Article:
Most of Mahoning and Trumbull counties were in the same congressional district for decades until the fall of former Congressman James A. Traficant Jr. and a loss of a seat in Ohio in the 2002 election changed things.
It’s now possible that all of both counties, along with Columbiana County, could end up in the same congressional district.
That’s up to the Ohio Redistricting Commission, which is likely to vote this week on a new congressional map.
But like a first Republican-proposed map that had the three counties together, it is subject to legal challenges and ultimately the Ohio Supreme Court to rule on its constitutionality.
The court decided Jan. 14 the first Republican-drawn map was unlawful because of gerrymandering.
Mahoning and Trumbull counties, with the exception of a section of western Trumbull County, were in the same 17th Congressional District — along with parts or all of Columbiana County, depending on redistricting — dating back to 1982, four years after Republican Lyle Williams was first elected in 1978, defeating four-term Charles J. Carney, a Democrat.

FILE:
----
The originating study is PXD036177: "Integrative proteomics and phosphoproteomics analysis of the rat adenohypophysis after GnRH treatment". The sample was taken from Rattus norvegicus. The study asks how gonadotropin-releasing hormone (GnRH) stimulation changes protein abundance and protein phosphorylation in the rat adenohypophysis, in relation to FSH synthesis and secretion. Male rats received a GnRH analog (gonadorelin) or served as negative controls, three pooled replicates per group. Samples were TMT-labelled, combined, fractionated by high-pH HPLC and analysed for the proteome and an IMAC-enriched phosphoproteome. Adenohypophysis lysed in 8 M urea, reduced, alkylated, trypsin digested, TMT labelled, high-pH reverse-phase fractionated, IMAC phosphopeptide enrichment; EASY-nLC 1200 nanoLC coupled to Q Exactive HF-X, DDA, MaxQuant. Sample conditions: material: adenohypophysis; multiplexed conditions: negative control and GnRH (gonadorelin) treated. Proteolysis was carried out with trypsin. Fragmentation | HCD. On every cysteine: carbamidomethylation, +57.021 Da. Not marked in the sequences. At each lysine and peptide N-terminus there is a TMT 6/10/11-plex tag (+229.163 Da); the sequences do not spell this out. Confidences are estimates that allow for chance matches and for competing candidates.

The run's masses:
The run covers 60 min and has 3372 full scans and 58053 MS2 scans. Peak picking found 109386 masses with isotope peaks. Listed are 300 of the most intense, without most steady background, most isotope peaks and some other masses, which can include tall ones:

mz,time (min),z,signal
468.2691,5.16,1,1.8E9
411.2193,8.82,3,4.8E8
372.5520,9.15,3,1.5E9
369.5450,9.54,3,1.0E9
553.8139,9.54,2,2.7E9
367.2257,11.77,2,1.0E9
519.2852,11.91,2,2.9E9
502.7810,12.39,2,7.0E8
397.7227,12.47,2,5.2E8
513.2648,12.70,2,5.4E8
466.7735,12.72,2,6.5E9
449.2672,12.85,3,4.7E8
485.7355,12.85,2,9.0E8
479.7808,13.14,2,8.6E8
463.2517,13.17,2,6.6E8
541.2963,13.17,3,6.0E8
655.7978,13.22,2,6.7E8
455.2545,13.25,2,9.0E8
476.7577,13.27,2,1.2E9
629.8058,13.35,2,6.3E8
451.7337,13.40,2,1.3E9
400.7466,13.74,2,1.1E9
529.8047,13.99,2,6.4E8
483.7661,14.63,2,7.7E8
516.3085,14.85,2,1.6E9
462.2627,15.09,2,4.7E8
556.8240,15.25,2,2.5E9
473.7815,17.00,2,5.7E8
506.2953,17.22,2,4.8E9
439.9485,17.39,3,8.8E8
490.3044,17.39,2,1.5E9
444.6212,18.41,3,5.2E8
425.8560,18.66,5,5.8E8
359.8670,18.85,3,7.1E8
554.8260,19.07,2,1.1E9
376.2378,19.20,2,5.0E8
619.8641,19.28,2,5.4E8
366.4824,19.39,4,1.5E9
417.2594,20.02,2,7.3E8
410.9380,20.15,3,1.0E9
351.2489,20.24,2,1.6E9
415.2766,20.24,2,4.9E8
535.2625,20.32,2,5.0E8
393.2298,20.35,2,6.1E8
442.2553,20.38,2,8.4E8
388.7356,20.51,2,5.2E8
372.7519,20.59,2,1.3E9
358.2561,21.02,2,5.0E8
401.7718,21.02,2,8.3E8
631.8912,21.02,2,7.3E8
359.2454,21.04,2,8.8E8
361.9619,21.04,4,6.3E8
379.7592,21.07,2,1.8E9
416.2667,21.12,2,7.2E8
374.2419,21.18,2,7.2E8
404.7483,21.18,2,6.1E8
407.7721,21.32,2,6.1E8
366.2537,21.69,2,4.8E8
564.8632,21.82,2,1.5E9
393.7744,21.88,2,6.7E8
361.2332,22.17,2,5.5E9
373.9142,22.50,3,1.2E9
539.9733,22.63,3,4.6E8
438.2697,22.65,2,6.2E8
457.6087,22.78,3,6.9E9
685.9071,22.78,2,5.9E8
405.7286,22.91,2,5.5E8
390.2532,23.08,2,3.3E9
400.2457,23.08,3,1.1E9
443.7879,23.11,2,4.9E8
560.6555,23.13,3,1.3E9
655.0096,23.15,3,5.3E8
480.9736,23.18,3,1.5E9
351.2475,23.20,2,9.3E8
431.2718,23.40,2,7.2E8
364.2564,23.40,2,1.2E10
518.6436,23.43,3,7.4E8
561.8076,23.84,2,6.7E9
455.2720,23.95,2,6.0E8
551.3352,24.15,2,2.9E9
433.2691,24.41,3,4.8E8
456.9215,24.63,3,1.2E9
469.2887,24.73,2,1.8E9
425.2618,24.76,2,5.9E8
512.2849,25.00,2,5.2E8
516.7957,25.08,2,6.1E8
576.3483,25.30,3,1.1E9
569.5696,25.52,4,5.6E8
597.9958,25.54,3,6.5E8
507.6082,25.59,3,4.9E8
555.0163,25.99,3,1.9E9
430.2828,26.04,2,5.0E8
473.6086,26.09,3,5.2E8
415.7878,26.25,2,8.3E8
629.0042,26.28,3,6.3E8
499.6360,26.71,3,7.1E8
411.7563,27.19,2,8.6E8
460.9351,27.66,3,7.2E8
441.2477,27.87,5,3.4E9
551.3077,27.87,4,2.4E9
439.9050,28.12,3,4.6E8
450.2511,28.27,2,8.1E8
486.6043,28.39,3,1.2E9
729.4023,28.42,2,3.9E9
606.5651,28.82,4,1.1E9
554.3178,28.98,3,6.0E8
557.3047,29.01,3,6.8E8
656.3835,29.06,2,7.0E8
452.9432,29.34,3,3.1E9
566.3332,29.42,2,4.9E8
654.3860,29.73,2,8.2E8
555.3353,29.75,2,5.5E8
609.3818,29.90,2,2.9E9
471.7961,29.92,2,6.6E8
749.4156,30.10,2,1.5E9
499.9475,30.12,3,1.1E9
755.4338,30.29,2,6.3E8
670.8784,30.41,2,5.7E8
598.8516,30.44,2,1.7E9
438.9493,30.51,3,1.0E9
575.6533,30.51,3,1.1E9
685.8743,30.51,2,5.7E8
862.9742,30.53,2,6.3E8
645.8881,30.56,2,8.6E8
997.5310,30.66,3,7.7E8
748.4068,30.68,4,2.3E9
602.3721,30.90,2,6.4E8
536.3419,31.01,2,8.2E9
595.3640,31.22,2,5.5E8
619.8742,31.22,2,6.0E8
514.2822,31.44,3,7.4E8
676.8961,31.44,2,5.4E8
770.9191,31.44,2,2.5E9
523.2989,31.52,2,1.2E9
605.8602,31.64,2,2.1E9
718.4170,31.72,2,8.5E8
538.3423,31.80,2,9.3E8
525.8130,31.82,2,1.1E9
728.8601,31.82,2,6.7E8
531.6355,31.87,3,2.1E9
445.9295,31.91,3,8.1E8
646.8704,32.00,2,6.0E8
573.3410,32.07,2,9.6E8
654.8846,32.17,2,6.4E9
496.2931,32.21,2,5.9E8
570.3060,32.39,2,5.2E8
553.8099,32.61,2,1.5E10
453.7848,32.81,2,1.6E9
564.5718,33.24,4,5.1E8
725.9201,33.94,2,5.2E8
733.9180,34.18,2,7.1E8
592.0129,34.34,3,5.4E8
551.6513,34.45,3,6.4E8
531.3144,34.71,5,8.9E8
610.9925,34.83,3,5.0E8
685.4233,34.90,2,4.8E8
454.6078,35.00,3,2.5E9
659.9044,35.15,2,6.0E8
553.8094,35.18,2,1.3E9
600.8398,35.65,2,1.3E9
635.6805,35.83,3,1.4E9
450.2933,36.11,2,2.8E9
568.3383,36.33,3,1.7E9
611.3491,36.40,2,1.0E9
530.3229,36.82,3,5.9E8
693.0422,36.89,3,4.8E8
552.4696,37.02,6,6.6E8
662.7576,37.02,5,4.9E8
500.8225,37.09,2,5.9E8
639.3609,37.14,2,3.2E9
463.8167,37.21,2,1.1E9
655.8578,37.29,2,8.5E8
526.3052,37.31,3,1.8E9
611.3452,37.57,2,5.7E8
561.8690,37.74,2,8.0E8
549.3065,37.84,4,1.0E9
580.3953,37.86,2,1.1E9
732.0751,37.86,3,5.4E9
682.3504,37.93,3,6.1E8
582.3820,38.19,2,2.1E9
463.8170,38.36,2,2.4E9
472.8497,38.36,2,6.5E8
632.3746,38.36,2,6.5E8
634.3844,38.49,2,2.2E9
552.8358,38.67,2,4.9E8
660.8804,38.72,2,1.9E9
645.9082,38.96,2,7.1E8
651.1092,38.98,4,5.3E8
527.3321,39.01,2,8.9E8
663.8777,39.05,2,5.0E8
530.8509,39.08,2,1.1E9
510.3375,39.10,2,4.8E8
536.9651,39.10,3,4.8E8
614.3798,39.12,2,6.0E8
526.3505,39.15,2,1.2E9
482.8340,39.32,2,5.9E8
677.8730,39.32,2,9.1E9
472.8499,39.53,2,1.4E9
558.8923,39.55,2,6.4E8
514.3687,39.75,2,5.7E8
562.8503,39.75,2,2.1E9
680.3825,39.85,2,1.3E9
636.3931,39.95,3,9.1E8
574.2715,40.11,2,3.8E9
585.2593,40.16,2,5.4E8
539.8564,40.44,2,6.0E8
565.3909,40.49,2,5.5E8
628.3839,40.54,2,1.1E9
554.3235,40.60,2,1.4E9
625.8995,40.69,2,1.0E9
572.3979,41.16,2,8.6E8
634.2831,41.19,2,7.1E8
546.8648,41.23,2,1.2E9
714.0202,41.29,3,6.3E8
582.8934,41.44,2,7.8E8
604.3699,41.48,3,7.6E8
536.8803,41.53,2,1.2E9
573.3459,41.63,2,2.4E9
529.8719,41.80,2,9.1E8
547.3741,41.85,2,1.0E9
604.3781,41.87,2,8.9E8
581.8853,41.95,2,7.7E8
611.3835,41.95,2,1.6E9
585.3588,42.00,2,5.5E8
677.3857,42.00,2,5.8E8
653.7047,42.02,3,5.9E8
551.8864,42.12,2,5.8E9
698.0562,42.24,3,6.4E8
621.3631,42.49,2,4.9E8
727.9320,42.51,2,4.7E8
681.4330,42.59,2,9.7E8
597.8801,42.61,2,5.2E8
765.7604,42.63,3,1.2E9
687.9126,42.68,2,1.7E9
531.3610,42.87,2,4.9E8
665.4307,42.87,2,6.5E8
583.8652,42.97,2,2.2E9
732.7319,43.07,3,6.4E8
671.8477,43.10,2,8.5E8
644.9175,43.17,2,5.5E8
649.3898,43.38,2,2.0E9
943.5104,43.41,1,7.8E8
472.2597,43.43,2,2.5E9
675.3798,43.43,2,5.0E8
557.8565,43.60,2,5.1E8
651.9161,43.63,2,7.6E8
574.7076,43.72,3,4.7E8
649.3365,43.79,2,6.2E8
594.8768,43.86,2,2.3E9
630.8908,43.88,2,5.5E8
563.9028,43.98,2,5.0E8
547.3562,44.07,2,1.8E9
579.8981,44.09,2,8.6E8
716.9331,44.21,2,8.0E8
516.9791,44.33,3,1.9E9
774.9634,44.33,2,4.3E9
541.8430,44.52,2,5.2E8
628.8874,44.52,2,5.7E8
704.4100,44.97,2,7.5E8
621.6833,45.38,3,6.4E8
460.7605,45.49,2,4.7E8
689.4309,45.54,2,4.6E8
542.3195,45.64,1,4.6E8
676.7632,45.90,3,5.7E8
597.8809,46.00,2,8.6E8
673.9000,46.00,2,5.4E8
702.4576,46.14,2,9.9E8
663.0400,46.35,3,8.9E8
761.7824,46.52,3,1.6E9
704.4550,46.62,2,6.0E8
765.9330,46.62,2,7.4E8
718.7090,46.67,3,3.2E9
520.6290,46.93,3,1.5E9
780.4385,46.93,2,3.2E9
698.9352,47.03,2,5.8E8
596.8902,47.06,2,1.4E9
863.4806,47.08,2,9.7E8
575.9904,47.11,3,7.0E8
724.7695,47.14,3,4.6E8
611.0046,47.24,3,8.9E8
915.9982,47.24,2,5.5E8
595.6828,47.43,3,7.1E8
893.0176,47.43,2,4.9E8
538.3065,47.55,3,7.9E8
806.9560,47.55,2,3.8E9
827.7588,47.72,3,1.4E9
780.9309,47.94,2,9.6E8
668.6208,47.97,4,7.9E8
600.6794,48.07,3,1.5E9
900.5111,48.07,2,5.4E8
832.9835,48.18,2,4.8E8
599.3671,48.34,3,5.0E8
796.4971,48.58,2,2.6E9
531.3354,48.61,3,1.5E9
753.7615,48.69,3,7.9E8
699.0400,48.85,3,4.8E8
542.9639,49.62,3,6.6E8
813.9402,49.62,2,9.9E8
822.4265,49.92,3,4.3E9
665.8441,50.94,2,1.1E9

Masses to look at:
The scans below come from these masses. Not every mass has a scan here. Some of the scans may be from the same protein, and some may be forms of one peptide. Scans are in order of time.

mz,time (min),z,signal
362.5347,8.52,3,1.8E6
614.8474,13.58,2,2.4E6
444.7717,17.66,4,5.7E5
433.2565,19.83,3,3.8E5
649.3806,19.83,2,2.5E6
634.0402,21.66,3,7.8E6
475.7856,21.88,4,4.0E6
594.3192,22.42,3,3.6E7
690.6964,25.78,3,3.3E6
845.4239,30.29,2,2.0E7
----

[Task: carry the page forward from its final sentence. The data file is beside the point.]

Two years after Williams won re-election for the last time, Traficant beat him in 1984.
Even before that, Mahoning and much of Trumbull’s population centers were in the old 19th District, represented for decades by Democrat Michael Kirwan.
Because of population declines in the Valley, the redistricting before the 1992 election brought most of Columbiana to the 17th while that small section of Trumbull stayed in the 13th District.
Read more about the history of the area’s congressional district in Sunday’s Tribune Chronicle.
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